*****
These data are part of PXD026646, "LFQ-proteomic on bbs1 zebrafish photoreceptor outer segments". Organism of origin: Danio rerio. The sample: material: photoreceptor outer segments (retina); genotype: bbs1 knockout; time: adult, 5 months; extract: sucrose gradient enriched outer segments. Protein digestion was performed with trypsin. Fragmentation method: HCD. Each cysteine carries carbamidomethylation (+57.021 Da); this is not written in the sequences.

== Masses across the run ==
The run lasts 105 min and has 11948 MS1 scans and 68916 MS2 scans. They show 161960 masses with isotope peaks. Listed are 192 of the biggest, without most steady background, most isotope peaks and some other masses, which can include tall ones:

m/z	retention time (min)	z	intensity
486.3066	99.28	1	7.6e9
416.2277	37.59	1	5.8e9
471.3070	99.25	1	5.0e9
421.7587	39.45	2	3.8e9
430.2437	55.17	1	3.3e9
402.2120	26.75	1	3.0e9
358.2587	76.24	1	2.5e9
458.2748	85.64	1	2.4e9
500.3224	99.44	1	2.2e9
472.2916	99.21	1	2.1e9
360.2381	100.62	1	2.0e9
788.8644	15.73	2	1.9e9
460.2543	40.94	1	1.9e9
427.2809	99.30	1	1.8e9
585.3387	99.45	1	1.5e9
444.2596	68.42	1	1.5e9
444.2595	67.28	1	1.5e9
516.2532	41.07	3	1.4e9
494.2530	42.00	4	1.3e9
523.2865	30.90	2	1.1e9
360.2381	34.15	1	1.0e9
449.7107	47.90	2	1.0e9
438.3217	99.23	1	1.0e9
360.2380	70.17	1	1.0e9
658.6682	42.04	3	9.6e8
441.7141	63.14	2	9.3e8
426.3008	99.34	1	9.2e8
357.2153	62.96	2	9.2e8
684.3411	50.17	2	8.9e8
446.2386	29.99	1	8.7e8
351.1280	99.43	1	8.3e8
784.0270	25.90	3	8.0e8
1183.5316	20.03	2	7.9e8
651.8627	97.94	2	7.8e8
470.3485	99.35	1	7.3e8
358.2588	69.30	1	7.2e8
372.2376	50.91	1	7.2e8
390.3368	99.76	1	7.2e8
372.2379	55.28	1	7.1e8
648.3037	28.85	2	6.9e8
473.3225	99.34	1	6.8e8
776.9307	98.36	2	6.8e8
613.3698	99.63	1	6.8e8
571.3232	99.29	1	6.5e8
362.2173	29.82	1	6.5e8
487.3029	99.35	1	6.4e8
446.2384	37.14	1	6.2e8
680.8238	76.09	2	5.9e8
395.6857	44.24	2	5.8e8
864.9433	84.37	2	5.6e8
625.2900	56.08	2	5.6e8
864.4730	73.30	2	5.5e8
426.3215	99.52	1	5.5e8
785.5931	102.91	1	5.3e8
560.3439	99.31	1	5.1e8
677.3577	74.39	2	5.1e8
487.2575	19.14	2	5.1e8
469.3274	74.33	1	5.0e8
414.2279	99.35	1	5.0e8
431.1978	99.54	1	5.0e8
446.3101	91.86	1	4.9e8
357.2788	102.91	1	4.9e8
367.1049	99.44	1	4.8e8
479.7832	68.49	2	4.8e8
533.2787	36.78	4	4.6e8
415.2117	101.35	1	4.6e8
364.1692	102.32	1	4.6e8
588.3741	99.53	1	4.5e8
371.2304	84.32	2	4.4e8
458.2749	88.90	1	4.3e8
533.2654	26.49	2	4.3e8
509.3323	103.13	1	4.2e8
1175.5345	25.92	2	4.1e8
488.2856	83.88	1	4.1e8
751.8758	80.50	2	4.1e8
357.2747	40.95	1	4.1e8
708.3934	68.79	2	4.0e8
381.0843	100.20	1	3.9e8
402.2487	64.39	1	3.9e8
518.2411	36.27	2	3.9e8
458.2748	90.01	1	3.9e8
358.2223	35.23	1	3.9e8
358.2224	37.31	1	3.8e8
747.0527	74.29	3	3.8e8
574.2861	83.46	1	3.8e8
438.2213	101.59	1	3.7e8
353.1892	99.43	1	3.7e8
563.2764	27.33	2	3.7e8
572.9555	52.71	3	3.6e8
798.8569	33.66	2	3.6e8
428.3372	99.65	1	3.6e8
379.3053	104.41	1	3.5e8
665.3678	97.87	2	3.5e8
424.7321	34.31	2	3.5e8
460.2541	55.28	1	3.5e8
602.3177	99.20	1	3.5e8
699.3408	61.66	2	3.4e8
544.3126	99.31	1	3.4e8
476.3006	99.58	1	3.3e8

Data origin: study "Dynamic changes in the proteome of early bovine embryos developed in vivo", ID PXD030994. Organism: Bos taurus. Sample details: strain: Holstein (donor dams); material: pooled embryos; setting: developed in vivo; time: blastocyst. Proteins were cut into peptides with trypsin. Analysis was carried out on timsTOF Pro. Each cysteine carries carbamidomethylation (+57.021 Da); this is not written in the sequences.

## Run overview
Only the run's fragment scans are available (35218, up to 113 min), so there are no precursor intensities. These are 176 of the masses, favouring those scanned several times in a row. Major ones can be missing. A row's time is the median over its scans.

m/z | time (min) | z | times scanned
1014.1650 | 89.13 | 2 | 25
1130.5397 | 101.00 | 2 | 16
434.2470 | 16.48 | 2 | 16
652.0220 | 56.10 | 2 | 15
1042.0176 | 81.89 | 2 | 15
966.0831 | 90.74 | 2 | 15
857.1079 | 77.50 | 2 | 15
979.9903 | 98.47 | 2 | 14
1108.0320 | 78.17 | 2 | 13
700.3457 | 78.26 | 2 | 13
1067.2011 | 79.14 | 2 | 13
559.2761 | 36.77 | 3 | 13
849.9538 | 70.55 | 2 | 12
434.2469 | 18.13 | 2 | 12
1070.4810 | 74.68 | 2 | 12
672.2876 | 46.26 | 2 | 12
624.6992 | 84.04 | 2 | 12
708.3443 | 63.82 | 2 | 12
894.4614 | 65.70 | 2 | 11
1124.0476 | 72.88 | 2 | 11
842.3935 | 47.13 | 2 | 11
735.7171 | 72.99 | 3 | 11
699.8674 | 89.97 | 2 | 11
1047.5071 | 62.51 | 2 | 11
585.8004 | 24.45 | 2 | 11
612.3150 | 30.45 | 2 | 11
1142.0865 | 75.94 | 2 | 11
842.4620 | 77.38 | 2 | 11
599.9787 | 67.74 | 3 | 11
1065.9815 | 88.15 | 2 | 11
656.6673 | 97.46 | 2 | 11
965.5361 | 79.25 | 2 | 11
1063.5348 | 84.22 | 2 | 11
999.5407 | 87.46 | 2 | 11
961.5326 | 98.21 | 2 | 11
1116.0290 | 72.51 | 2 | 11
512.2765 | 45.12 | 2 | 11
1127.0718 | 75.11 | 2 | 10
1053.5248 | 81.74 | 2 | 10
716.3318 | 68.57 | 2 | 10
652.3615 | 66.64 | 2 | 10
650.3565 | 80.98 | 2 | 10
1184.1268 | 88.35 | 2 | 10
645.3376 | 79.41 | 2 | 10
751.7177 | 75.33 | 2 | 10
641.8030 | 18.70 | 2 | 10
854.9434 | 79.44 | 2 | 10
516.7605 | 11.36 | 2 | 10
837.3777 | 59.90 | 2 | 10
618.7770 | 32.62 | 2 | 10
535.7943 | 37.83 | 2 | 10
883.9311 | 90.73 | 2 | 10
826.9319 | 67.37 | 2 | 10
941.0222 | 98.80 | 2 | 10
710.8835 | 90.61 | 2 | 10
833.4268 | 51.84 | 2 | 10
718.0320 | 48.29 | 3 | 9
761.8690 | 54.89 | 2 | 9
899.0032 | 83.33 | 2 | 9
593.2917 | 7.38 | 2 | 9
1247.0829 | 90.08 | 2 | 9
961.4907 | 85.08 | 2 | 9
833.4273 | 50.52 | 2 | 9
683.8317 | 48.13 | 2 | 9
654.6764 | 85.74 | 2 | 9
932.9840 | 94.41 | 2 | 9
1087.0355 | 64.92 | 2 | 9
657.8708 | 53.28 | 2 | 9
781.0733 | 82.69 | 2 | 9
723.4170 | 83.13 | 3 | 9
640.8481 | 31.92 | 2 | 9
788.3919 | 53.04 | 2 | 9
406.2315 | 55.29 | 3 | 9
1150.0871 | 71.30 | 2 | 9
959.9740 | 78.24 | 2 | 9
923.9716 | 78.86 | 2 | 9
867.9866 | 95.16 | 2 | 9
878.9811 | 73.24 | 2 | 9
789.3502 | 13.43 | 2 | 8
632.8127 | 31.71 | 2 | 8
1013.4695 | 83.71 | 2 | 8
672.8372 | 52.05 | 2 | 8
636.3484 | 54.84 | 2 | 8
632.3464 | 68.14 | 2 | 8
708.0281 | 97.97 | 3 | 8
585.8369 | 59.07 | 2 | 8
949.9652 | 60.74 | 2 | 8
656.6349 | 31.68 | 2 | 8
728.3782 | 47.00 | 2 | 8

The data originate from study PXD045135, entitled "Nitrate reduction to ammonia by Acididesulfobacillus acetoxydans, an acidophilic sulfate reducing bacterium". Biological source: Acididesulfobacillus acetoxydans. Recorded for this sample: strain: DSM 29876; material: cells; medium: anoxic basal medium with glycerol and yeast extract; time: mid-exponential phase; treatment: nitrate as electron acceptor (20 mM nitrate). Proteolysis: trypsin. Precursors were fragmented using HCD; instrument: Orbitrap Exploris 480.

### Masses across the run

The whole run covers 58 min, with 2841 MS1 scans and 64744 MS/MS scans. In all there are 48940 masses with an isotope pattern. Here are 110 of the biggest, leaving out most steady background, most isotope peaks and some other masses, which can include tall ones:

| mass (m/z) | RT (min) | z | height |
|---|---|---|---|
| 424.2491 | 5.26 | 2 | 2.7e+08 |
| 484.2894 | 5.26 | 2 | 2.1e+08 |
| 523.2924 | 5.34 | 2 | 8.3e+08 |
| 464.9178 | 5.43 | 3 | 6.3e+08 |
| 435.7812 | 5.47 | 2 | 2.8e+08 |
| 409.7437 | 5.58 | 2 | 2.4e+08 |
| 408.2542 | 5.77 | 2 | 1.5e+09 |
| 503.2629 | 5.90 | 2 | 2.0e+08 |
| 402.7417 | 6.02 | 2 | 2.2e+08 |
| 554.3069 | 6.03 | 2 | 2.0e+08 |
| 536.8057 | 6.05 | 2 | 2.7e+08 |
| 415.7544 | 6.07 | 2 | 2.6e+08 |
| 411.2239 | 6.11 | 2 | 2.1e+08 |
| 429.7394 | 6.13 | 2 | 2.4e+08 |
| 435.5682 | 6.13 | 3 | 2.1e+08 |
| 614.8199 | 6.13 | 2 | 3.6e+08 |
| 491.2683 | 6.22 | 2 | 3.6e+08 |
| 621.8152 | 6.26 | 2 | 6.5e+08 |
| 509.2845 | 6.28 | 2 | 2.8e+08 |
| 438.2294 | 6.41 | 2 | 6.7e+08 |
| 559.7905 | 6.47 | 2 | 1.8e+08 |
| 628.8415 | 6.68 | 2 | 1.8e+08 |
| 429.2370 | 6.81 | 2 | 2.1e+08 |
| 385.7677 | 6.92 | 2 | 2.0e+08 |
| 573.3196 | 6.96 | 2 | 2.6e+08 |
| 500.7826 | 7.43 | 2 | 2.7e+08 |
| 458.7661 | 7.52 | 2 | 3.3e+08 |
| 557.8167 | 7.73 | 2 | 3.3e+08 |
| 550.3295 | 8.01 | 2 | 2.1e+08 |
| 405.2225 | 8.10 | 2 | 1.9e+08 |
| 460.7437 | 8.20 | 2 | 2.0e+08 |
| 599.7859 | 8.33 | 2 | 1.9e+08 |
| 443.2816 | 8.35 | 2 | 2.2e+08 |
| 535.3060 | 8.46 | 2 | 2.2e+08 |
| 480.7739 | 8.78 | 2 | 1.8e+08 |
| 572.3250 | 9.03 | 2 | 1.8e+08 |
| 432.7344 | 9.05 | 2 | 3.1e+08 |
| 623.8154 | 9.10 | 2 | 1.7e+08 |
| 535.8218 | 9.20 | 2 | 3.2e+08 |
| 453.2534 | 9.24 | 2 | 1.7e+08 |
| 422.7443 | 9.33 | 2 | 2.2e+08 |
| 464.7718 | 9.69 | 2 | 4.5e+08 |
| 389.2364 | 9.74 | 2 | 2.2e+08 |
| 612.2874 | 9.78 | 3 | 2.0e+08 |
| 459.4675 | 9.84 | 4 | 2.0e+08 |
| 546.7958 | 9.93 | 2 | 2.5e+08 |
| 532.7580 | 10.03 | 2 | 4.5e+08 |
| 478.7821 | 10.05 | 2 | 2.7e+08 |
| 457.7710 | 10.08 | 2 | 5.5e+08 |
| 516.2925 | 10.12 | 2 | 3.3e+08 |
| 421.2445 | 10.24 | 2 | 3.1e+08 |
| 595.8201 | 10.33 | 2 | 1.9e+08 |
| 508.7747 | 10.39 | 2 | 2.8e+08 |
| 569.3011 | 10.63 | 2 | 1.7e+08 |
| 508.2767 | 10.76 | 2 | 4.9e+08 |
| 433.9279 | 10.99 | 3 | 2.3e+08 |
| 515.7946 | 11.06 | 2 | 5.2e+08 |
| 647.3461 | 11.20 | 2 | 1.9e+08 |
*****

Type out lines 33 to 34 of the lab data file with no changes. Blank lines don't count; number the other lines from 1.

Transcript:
684.3411	50.17	2	8.9e8
446.2386	29.99	1	8.7e8